Chocolate curls are surprisingly easy to make, and will positively make your pies and cakes and kitchen counter look six hundred times fancier.
Though I’ve gotten better about it over the years, I admit that when it comes to food blogging, I’m often guilty of skimping on the details. Those torturous woulda-shoulda’s are some of the many (, many) things that keep me up at night: I should have iced that cake more intricately; I should’ve waited for the mid-afternoon sunlight to photograph that dish; that sentence could’ve been worded more eloquently.
There are definitely times when I just say “screw it” and eat the dang cinnamon buns before the coffee gets cold and I make everyone miserable hemming and hawing over my digital camera. Honestly, I think that’s often a really healthy approach. Still, over the years I’ve found that sometimes, if you just stick to it and push through those last 15 minutes of painstaking finishing touches, it makes all the difference. I really admire bakers and bloggers who always go the extra mile for food presentation — I wish your patience came naturally to me!
If you’re one of the aforementioned decorating whizzes, you probably already know how to make chocolate curls. But if you’re a first-timer, you’ll appreciate that this is one decoration that doesn’t require a lot of skill or effort, and still looks beautiful. Just be sure to read through the instructions before you start.
Stay tuned tomorrow to see these chocolate curls in action!
- at least 8 ounces vegan chocolate, chopped finely
- 1 tsp shortening for every 2 ounces of chocolate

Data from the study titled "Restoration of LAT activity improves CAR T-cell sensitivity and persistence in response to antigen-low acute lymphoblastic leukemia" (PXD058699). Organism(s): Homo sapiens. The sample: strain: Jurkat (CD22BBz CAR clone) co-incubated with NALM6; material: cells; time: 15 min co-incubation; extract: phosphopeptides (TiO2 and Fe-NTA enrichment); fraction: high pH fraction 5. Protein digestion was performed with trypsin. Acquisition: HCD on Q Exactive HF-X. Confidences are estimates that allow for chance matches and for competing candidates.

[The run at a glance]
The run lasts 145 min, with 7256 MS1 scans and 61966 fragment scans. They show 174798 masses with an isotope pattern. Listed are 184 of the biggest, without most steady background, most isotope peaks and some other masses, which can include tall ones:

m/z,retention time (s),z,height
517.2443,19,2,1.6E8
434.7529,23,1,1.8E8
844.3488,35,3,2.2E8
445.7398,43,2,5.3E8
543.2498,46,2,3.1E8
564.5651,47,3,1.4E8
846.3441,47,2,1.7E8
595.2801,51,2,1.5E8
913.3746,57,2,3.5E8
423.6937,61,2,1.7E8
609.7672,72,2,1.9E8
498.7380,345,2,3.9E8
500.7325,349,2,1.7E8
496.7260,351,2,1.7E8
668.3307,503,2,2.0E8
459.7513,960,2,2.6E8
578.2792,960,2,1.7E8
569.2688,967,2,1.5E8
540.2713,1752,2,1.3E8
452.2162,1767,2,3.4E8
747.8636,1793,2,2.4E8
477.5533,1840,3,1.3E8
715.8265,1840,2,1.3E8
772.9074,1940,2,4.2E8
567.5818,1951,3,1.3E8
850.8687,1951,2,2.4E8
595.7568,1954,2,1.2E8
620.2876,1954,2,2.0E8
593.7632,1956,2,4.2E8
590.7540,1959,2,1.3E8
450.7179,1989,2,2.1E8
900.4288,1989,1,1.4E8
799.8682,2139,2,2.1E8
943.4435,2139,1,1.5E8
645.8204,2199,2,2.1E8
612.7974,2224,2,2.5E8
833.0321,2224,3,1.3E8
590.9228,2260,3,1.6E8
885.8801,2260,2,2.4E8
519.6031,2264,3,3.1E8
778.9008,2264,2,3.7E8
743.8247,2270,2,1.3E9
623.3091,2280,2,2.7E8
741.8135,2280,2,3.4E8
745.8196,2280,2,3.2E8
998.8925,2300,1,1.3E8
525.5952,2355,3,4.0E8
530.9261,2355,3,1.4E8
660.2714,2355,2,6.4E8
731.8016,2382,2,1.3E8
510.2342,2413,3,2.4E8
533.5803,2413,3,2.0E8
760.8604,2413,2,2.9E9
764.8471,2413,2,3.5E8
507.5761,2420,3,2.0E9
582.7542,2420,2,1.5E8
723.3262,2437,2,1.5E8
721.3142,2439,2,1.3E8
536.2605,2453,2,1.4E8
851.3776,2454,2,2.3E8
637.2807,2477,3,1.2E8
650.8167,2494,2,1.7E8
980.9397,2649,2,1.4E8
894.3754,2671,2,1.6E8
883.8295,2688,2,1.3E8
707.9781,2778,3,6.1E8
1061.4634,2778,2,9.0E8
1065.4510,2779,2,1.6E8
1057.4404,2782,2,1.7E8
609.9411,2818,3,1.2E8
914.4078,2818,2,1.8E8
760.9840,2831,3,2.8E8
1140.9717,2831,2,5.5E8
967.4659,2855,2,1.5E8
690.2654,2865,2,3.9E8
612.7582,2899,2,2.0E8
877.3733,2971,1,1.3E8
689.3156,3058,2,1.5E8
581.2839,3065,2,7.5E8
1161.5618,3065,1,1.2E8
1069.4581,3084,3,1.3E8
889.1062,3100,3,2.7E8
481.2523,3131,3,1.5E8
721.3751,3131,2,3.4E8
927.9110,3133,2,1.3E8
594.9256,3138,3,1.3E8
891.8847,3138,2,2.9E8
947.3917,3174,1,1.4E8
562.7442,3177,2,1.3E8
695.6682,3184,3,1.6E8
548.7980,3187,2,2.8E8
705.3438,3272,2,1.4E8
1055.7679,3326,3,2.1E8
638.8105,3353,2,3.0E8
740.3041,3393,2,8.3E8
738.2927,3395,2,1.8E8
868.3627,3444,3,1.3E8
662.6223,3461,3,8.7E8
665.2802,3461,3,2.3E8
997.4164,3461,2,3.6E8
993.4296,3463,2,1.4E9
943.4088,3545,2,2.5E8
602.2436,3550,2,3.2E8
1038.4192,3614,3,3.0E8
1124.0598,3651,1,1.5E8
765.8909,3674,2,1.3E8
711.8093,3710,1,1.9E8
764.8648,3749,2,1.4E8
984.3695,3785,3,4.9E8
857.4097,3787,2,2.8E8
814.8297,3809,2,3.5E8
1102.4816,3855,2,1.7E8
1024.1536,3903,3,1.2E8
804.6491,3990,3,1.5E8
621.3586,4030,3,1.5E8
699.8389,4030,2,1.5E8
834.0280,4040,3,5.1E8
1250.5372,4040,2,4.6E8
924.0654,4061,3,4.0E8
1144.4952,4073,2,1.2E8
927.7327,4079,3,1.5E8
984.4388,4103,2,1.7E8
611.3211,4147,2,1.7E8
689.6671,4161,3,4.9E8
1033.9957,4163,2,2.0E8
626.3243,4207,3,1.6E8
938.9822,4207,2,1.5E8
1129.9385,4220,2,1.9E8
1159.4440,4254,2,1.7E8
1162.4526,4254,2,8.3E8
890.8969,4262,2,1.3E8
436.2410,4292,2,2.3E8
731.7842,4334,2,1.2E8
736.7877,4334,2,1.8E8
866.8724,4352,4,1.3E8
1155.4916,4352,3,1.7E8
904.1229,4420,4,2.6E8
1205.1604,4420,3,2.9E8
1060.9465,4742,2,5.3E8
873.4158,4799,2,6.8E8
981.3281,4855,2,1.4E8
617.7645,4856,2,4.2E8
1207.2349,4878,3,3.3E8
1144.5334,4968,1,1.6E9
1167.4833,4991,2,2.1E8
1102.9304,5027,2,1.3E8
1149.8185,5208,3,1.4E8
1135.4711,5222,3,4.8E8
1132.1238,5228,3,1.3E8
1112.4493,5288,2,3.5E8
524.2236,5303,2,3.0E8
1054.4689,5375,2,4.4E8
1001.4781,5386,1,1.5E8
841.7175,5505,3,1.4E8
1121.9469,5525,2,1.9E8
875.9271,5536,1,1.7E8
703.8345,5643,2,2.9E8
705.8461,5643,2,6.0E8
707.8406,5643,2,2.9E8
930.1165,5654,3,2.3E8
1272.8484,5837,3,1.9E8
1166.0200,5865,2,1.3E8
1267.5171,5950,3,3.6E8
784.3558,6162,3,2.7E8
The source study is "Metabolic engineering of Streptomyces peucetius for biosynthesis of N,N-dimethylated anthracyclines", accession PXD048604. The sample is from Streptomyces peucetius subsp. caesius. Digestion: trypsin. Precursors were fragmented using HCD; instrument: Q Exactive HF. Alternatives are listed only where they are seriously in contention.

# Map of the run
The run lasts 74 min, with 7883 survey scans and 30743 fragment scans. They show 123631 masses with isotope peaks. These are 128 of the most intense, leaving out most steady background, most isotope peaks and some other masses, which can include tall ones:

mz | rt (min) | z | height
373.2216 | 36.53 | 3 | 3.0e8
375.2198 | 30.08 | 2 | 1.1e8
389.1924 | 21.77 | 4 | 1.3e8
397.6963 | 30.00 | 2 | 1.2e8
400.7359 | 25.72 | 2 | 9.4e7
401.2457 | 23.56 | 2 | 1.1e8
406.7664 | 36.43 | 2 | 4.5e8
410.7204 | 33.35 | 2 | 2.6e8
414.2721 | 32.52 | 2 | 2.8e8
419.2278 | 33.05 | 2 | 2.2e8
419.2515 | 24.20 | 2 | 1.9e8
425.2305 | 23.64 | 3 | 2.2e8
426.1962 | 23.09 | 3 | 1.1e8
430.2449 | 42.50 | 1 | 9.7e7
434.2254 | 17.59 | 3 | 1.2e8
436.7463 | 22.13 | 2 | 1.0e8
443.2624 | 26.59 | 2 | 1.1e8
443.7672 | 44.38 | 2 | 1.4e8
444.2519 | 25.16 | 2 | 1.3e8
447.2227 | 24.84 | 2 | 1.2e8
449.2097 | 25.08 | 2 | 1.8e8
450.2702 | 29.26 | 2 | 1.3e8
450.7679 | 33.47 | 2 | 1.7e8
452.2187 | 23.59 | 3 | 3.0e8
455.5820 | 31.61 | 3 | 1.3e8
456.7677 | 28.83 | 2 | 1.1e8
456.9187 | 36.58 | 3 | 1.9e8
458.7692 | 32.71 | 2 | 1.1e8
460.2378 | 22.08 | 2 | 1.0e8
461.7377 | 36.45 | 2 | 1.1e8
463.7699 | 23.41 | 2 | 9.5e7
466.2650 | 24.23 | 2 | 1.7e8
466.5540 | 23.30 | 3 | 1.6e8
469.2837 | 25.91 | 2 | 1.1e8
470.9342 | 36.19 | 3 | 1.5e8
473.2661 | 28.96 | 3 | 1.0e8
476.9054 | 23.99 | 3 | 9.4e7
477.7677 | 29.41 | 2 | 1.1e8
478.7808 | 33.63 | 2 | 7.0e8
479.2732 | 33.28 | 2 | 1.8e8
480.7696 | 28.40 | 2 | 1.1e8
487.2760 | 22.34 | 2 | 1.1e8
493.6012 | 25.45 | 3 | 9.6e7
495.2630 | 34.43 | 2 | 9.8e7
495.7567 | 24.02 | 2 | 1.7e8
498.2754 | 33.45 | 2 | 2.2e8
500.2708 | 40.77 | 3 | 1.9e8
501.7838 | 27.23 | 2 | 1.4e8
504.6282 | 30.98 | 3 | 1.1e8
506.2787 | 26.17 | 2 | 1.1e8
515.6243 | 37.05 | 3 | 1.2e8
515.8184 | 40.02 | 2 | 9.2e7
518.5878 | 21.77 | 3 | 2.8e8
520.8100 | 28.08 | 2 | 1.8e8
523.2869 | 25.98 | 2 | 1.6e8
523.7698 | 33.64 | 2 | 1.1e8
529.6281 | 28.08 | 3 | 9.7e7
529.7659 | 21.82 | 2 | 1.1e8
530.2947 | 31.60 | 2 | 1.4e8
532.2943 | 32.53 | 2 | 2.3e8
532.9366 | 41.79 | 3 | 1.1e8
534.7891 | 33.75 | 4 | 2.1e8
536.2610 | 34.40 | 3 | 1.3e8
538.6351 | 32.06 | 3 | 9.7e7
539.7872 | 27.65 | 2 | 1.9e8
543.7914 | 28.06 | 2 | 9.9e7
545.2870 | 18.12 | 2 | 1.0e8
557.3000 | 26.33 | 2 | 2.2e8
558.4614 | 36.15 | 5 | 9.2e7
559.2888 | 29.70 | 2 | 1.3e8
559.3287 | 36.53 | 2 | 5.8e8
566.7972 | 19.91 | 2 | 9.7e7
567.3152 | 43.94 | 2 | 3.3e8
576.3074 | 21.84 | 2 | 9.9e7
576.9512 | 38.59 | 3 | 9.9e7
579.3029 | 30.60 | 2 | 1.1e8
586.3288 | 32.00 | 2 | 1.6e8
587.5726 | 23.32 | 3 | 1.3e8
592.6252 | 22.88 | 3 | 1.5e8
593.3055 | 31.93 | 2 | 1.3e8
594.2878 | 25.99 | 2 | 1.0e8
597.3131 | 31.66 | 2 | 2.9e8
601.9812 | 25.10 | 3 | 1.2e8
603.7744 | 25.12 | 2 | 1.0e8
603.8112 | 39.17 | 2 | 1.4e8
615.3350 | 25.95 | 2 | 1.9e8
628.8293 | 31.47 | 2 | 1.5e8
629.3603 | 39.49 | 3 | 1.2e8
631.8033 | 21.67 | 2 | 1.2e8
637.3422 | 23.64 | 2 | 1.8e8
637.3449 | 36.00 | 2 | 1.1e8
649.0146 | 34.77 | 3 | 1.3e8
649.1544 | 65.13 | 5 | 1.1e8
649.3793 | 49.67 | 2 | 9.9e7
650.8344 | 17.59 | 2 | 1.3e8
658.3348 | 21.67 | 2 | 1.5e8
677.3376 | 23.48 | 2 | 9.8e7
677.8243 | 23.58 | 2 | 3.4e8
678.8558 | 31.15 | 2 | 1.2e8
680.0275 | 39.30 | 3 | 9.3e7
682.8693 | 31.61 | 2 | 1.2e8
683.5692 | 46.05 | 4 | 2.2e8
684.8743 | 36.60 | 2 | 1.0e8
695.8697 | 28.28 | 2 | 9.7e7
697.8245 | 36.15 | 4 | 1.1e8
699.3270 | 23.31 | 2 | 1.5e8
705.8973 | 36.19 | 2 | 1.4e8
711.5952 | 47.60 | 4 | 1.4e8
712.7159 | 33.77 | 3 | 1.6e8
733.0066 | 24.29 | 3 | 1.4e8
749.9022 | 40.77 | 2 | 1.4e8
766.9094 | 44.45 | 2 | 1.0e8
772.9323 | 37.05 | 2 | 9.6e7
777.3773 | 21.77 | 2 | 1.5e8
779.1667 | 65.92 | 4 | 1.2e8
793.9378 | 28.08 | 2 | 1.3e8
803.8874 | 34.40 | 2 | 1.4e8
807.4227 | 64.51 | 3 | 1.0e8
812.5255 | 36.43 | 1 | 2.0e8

- 1 cookie sheet that's completely smooth and flat on the bottom
- 1 straight, thin-edged metal spatula
- parchment paper
- In a double-boiler over low heat, melt together chocolate and shortening until smooth, stirring frequently.
- Flip cookie sheet upside down.
- Pour chocolate onto cookie sheet.
- Using a spatula, spread chocolate into an even layer about ⅛" to ¼" thick (very thin, but not a nearly-transparent film).
- Set aside until firm, but not fully set. Check to see if chocolate is ready by touching it gently. If your finger leaves an impression, it needs more time to harden; if it's ready, you'll barely leave a mark. (If you let it harden too long, the chocolate will break into flakes rather than curling.)
- Hold spatula at a 45 degree angle to your pan and firmly and steadily push spatula down the back of the pan so the chocolate curls.
- You can vary the length of the curls by just using a corner of the spatula; alter the thickness of the curls by pushing the spatula for longer or shorter distances.
- As you work, using a toothpick (or your hands), gently transfer curls to a plate or pan lined with parchment paper.
- Set aside to harden fully.
- If you won't be using the curls immediately, you can store the hardened curls in an airtight bag or container in your freezer.